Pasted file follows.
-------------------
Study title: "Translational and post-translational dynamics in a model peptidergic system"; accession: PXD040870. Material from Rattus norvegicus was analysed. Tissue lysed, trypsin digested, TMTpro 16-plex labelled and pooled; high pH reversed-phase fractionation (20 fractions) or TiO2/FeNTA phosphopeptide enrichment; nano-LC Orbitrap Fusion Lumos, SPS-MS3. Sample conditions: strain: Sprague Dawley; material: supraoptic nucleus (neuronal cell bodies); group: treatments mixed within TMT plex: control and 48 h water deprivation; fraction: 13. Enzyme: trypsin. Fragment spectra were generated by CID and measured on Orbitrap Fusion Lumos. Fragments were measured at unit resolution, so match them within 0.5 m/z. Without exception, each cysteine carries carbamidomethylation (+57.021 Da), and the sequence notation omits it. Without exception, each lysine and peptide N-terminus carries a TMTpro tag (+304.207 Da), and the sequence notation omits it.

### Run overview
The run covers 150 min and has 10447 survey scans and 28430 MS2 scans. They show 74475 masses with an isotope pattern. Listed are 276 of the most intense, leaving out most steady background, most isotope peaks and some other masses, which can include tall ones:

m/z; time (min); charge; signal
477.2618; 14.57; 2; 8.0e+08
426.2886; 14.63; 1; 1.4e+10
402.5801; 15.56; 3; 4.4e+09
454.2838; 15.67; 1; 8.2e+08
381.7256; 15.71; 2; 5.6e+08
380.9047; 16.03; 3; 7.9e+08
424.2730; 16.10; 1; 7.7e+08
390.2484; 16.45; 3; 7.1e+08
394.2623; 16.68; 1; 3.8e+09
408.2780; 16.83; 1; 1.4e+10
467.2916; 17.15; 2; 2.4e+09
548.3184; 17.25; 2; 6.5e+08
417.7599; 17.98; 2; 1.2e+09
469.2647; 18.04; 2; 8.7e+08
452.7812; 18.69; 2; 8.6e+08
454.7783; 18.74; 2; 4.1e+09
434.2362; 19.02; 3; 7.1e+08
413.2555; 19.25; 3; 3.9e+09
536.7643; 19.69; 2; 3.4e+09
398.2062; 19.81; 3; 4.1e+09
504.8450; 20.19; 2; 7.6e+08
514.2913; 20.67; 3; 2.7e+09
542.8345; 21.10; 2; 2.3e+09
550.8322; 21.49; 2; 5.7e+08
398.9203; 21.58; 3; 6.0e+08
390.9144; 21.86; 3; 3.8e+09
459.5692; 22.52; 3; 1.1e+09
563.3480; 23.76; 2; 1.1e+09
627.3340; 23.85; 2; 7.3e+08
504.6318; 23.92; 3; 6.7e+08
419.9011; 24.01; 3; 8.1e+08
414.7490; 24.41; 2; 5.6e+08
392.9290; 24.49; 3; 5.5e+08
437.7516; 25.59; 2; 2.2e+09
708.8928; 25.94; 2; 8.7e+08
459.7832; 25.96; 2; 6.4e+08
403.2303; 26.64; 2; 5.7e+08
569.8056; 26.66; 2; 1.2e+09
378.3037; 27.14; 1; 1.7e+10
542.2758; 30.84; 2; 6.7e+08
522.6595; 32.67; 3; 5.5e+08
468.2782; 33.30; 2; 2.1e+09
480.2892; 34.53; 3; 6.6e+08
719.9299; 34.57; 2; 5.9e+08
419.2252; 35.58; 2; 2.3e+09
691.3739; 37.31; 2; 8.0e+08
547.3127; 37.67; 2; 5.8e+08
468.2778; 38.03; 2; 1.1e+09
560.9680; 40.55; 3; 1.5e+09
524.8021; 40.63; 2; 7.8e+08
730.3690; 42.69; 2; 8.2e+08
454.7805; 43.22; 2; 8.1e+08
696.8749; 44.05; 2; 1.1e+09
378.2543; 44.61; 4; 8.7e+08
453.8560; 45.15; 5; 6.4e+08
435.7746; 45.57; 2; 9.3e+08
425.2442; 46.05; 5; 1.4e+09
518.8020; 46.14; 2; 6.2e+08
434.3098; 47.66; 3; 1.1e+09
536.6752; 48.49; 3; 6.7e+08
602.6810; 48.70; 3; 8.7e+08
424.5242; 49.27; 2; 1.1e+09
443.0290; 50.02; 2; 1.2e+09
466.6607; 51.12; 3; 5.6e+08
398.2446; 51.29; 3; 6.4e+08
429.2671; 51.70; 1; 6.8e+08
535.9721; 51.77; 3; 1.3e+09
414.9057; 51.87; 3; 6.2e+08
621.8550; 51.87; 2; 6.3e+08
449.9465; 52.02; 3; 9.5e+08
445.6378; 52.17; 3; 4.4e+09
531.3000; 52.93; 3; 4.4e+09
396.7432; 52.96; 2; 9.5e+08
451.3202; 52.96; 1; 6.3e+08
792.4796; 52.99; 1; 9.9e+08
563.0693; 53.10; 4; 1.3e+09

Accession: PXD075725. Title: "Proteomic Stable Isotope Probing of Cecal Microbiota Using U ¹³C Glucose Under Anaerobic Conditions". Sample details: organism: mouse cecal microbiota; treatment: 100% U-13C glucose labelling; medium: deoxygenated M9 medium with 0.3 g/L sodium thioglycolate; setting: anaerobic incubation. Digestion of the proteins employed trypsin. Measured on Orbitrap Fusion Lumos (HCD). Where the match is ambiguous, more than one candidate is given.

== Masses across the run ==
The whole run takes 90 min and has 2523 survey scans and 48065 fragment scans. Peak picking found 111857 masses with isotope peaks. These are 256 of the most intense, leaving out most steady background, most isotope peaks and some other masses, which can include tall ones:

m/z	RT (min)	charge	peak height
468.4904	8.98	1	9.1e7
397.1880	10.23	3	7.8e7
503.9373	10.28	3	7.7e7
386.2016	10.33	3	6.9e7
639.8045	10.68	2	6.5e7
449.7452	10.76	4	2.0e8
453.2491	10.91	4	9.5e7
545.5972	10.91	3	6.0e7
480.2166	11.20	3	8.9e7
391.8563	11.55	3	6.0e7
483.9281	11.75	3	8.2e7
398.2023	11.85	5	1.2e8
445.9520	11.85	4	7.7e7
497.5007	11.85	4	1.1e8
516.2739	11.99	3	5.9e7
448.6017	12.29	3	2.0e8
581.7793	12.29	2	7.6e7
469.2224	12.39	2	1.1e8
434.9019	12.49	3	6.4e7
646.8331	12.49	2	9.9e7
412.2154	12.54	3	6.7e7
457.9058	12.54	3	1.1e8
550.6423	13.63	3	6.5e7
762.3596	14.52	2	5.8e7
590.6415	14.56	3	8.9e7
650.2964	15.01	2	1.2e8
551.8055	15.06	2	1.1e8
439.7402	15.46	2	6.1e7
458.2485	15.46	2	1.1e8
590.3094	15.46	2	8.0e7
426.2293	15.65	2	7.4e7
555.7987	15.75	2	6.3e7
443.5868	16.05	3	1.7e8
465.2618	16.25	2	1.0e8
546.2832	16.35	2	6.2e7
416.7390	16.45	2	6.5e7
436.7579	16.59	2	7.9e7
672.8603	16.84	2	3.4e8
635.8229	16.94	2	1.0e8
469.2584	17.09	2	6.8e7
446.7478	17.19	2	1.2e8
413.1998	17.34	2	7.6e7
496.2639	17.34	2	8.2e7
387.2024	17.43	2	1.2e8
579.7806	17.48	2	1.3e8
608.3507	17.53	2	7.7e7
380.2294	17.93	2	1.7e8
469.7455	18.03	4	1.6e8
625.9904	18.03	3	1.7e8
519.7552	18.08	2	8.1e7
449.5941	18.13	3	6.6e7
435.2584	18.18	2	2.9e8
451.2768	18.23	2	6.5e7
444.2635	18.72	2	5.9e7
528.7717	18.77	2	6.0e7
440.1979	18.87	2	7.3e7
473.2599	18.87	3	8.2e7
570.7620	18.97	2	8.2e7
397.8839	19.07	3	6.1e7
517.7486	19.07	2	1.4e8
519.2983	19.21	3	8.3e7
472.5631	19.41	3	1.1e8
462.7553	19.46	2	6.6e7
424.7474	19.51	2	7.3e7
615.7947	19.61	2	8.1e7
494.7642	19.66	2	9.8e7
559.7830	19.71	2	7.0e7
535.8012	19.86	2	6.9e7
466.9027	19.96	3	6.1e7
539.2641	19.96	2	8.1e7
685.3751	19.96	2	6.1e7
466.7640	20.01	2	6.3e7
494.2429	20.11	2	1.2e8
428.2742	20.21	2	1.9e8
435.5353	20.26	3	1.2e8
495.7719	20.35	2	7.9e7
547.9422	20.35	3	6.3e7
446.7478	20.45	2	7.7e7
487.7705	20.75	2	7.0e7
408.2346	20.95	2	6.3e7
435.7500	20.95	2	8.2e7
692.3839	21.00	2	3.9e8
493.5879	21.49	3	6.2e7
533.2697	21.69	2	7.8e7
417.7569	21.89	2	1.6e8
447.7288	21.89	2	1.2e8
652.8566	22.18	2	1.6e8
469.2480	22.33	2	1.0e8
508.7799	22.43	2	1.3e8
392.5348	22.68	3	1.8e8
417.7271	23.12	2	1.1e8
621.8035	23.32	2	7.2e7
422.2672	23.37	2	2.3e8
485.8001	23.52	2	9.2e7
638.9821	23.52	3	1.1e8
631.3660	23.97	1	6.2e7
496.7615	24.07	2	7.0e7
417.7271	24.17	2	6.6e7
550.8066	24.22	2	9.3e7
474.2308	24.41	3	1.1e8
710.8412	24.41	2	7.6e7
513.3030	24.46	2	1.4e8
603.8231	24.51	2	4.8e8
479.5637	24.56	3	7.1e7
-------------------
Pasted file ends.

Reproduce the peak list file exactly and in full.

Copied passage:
Study title: "Translational and post-translational dynamics in a model peptidergic system"; accession: PXD040870. Material from Rattus norvegicus was analysed. Tissue lysed, trypsin digested, TMTpro 16-plex labelled and pooled; high pH reversed-phase fractionation (20 fractions) or TiO2/FeNTA phosphopeptide enrichment; nano-LC Orbitrap Fusion Lumos, SPS-MS3. Sample conditions: strain: Sprague Dawley; material: supraoptic nucleus (neuronal cell bodies); group: treatments mixed within TMT plex: control and 48 h water deprivation; fraction: 13. Enzyme: trypsin. Fragment spectra were generated by CID and measured on Orbitrap Fusion Lumos. Fragments were measured at unit resolution, so match them within 0.5 m/z. Without exception, each cysteine carries carbamidomethylation (+57.021 Da), and the sequence notation omits it. Without exception, each lysine and peptide N-terminus carries a TMTpro tag (+304.207 Da), and the sequence notation omits it.

### Run overview
The run covers 150 min and has 10447 survey scans and 28430 MS2 scans. They show 74475 masses with an isotope pattern. Listed are 276 of the most intense, leaving out most steady background, most isotope peaks and some other masses, which can include tall ones:

m/z; time (min); charge; signal
477.2618; 14.57; 2; 8.0e+08
426.2886; 14.63; 1; 1.4e+10
402.5801; 15.56; 3; 4.4e+09
454.2838; 15.67; 1; 8.2e+08
381.7256; 15.71; 2; 5.6e+08
380.9047; 16.03; 3; 7.9e+08
424.2730; 16.10; 1; 7.7e+08
390.2484; 16.45; 3; 7.1e+08
394.2623; 16.68; 1; 3.8e+09
408.2780; 16.83; 1; 1.4e+10
467.2916; 17.15; 2; 2.4e+09
548.3184; 17.25; 2; 6.5e+08
417.7599; 17.98; 2; 1.2e+09
469.2647; 18.04; 2; 8.7e+08
452.7812; 18.69; 2; 8.6e+08
454.7783; 18.74; 2; 4.1e+09
434.2362; 19.02; 3; 7.1e+08
413.2555; 19.25; 3; 3.9e+09
536.7643; 19.69; 2; 3.4e+09
398.2062; 19.81; 3; 4.1e+09
504.8450; 20.19; 2; 7.6e+08
514.2913; 20.67; 3; 2.7e+09
542.8345; 21.10; 2; 2.3e+09
550.8322; 21.49; 2; 5.7e+08
398.9203; 21.58; 3; 6.0e+08
390.9144; 21.86; 3; 3.8e+09
459.5692; 22.52; 3; 1.1e+09
563.3480; 23.76; 2; 1.1e+09
627.3340; 23.85; 2; 7.3e+08
504.6318; 23.92; 3; 6.7e+08
419.9011; 24.01; 3; 8.1e+08
414.7490; 24.41; 2; 5.6e+08
392.9290; 24.49; 3; 5.5e+08
437.7516; 25.59; 2; 2.2e+09
708.8928; 25.94; 2; 8.7e+08
459.7832; 25.96; 2; 6.4e+08
403.2303; 26.64; 2; 5.7e+08
569.8056; 26.66; 2; 1.2e+09
378.3037; 27.14; 1; 1.7e+10
542.2758; 30.84; 2; 6.7e+08
522.6595; 32.67; 3; 5.5e+08
468.2782; 33.30; 2; 2.1e+09
480.2892; 34.53; 3; 6.6e+08
719.9299; 34.57; 2; 5.9e+08
419.2252; 35.58; 2; 2.3e+09
691.3739; 37.31; 2; 8.0e+08
547.3127; 37.67; 2; 5.8e+08
468.2778; 38.03; 2; 1.1e+09
560.9680; 40.55; 3; 1.5e+09
524.8021; 40.63; 2; 7.8e+08
730.3690; 42.69; 2; 8.2e+08
454.7805; 43.22; 2; 8.1e+08
696.8749; 44.05; 2; 1.1e+09
378.2543; 44.61; 4; 8.7e+08
453.8560; 45.15; 5; 6.4e+08
435.7746; 45.57; 2; 9.3e+08
425.2442; 46.05; 5; 1.4e+09
518.8020; 46.14; 2; 6.2e+08
434.3098; 47.66; 3; 1.1e+09
536.6752; 48.49; 3; 6.7e+08
602.6810; 48.70; 3; 8.7e+08
424.5242; 49.27; 2; 1.1e+09
443.0290; 50.02; 2; 1.2e+09
466.6607; 51.12; 3; 5.6e+08
398.2446; 51.29; 3; 6.4e+08
429.2671; 51.70; 1; 6.8e+08
535.9721; 51.77; 3; 1.3e+09
414.9057; 51.87; 3; 6.2e+08
621.8550; 51.87; 2; 6.3e+08
449.9465; 52.02; 3; 9.5e+08
445.6378; 52.17; 3; 4.4e+09
531.3000; 52.93; 3; 4.4e+09
396.7432; 52.96; 2; 9.5e+08
451.3202; 52.96; 1; 6.3e+08
792.4796; 52.99; 1; 9.9e+08
563.0693; 53.10; 4; 1.3e+09

Accession: PXD075725. Title: "Proteomic Stable Isotope Probing of Cecal Microbiota Using U ¹³C Glucose Under Anaerobic Conditions". Sample details: organism: mouse cecal microbiota; treatment: 100% U-13C glucose labelling; medium: deoxygenated M9 medium with 0.3 g/L sodium thioglycolate; setting: anaerobic incubation. Digestion of the proteins employed trypsin. Measured on Orbitrap Fusion Lumos (HCD). Where the match is ambiguous, more than one candidate is given.

== Masses across the run ==
The whole run takes 90 min and has 2523 survey scans and 48065 fragment scans. Peak picking found 111857 masses with isotope peaks. These are 256 of the most intense, leaving out most steady background, most isotope peaks and some other masses, which can include tall ones:

m/z	RT (min)	charge	peak height
468.4904	8.98	1	9.1e7
397.1880	10.23	3	7.8e7
503.9373	10.28	3	7.7e7
386.2016	10.33	3	6.9e7
639.8045	10.68	2	6.5e7
449.7452	10.76	4	2.0e8
453.2491	10.91	4	9.5e7
545.5972	10.91	3	6.0e7
480.2166	11.20	3	8.9e7
391.8563	11.55	3	6.0e7
483.9281	11.75	3	8.2e7
398.2023	11.85	5	1.2e8
445.9520	11.85	4	7.7e7
497.5007	11.85	4	1.1e8
516.2739	11.99	3	5.9e7
448.6017	12.29	3	2.0e8
581.7793	12.29	2	7.6e7
469.2224	12.39	2	1.1e8
434.9019	12.49	3	6.4e7
646.8331	12.49	2	9.9e7
412.2154	12.54	3	6.7e7
457.9058	12.54	3	1.1e8
550.6423	13.63	3	6.5e7
762.3596	14.52	2	5.8e7
590.6415	14.56	3	8.9e7
650.2964	15.01	2	1.2e8
551.8055	15.06	2	1.1e8
439.7402	15.46	2	6.1e7
458.2485	15.46	2	1.1e8
590.3094	15.46	2	8.0e7
426.2293	15.65	2	7.4e7
555.7987	15.75	2	6.3e7
443.5868	16.05	3	1.7e8
465.2618	16.25	2	1.0e8
546.2832	16.35	2	6.2e7
416.7390	16.45	2	6.5e7
436.7579	16.59	2	7.9e7
672.8603	16.84	2	3.4e8
635.8229	16.94	2	1.0e8
469.2584	17.09	2	6.8e7
446.7478	17.19	2	1.2e8
413.1998	17.34	2	7.6e7
496.2639	17.34	2	8.2e7
387.2024	17.43	2	1.2e8
579.7806	17.48	2	1.3e8
608.3507	17.53	2	7.7e7
380.2294	17.93	2	1.7e8
469.7455	18.03	4	1.6e8
625.9904	18.03	3	1.7e8
519.7552	18.08	2	8.1e7
449.5941	18.13	3	6.6e7
435.2584	18.18	2	2.9e8
451.2768	18.23	2	6.5e7
444.2635	18.72	2	5.9e7
528.7717	18.77	2	6.0e7
440.1979	18.87	2	7.3e7
473.2599	18.87	3	8.2e7
570.7620	18.97	2	8.2e7
397.8839	19.07	3	6.1e7
517.7486	19.07	2	1.4e8
519.2983	19.21	3	8.3e7
472.5631	19.41	3	1.1e8
462.7553	19.46	2	6.6e7
424.7474	19.51	2	7.3e7
615.7947	19.61	2	8.1e7
494.7642	19.66	2	9.8e7
559.7830	19.71	2	7.0e7
535.8012	19.86	2	6.9e7
466.9027	19.96	3	6.1e7
539.2641	19.96	2	8.1e7
685.3751	19.96	2	6.1e7
466.7640	20.01	2	6.3e7
494.2429	20.11	2	1.2e8
428.2742	20.21	2	1.9e8
435.5353	20.26	3	1.2e8
495.7719	20.35	2	7.9e7
547.9422	20.35	3	6.3e7
446.7478	20.45	2	7.7e7
487.7705	20.75	2	7.0e7
408.2346	20.95	2	6.3e7
435.7500	20.95	2	8.2e7
692.3839	21.00	2	3.9e8
493.5879	21.49	3	6.2e7
533.2697	21.69	2	7.8e7
417.7569	21.89	2	1.6e8
447.7288	21.89	2	1.2e8
652.8566	22.18	2	1.6e8
469.2480	22.33	2	1.0e8
508.7799	22.43	2	1.3e8
392.5348	22.68	3	1.8e8
417.7271	23.12	2	1.1e8
621.8035	23.32	2	7.2e7
422.2672	23.37	2	2.3e8
485.8001	23.52	2	9.2e7
638.9821	23.52	3	1.1e8
631.3660	23.97	1	6.2e7
496.7615	24.07	2	7.0e7
417.7271	24.17	2	6.6e7
550.8066	24.22	2	9.3e7
474.2308	24.41	3	1.1e8
710.8412	24.41	2	7.6e7
513.3030	24.46	2	1.4e8
603.8231	24.51	2	4.8e8
479.5637	24.56	3	7.1e7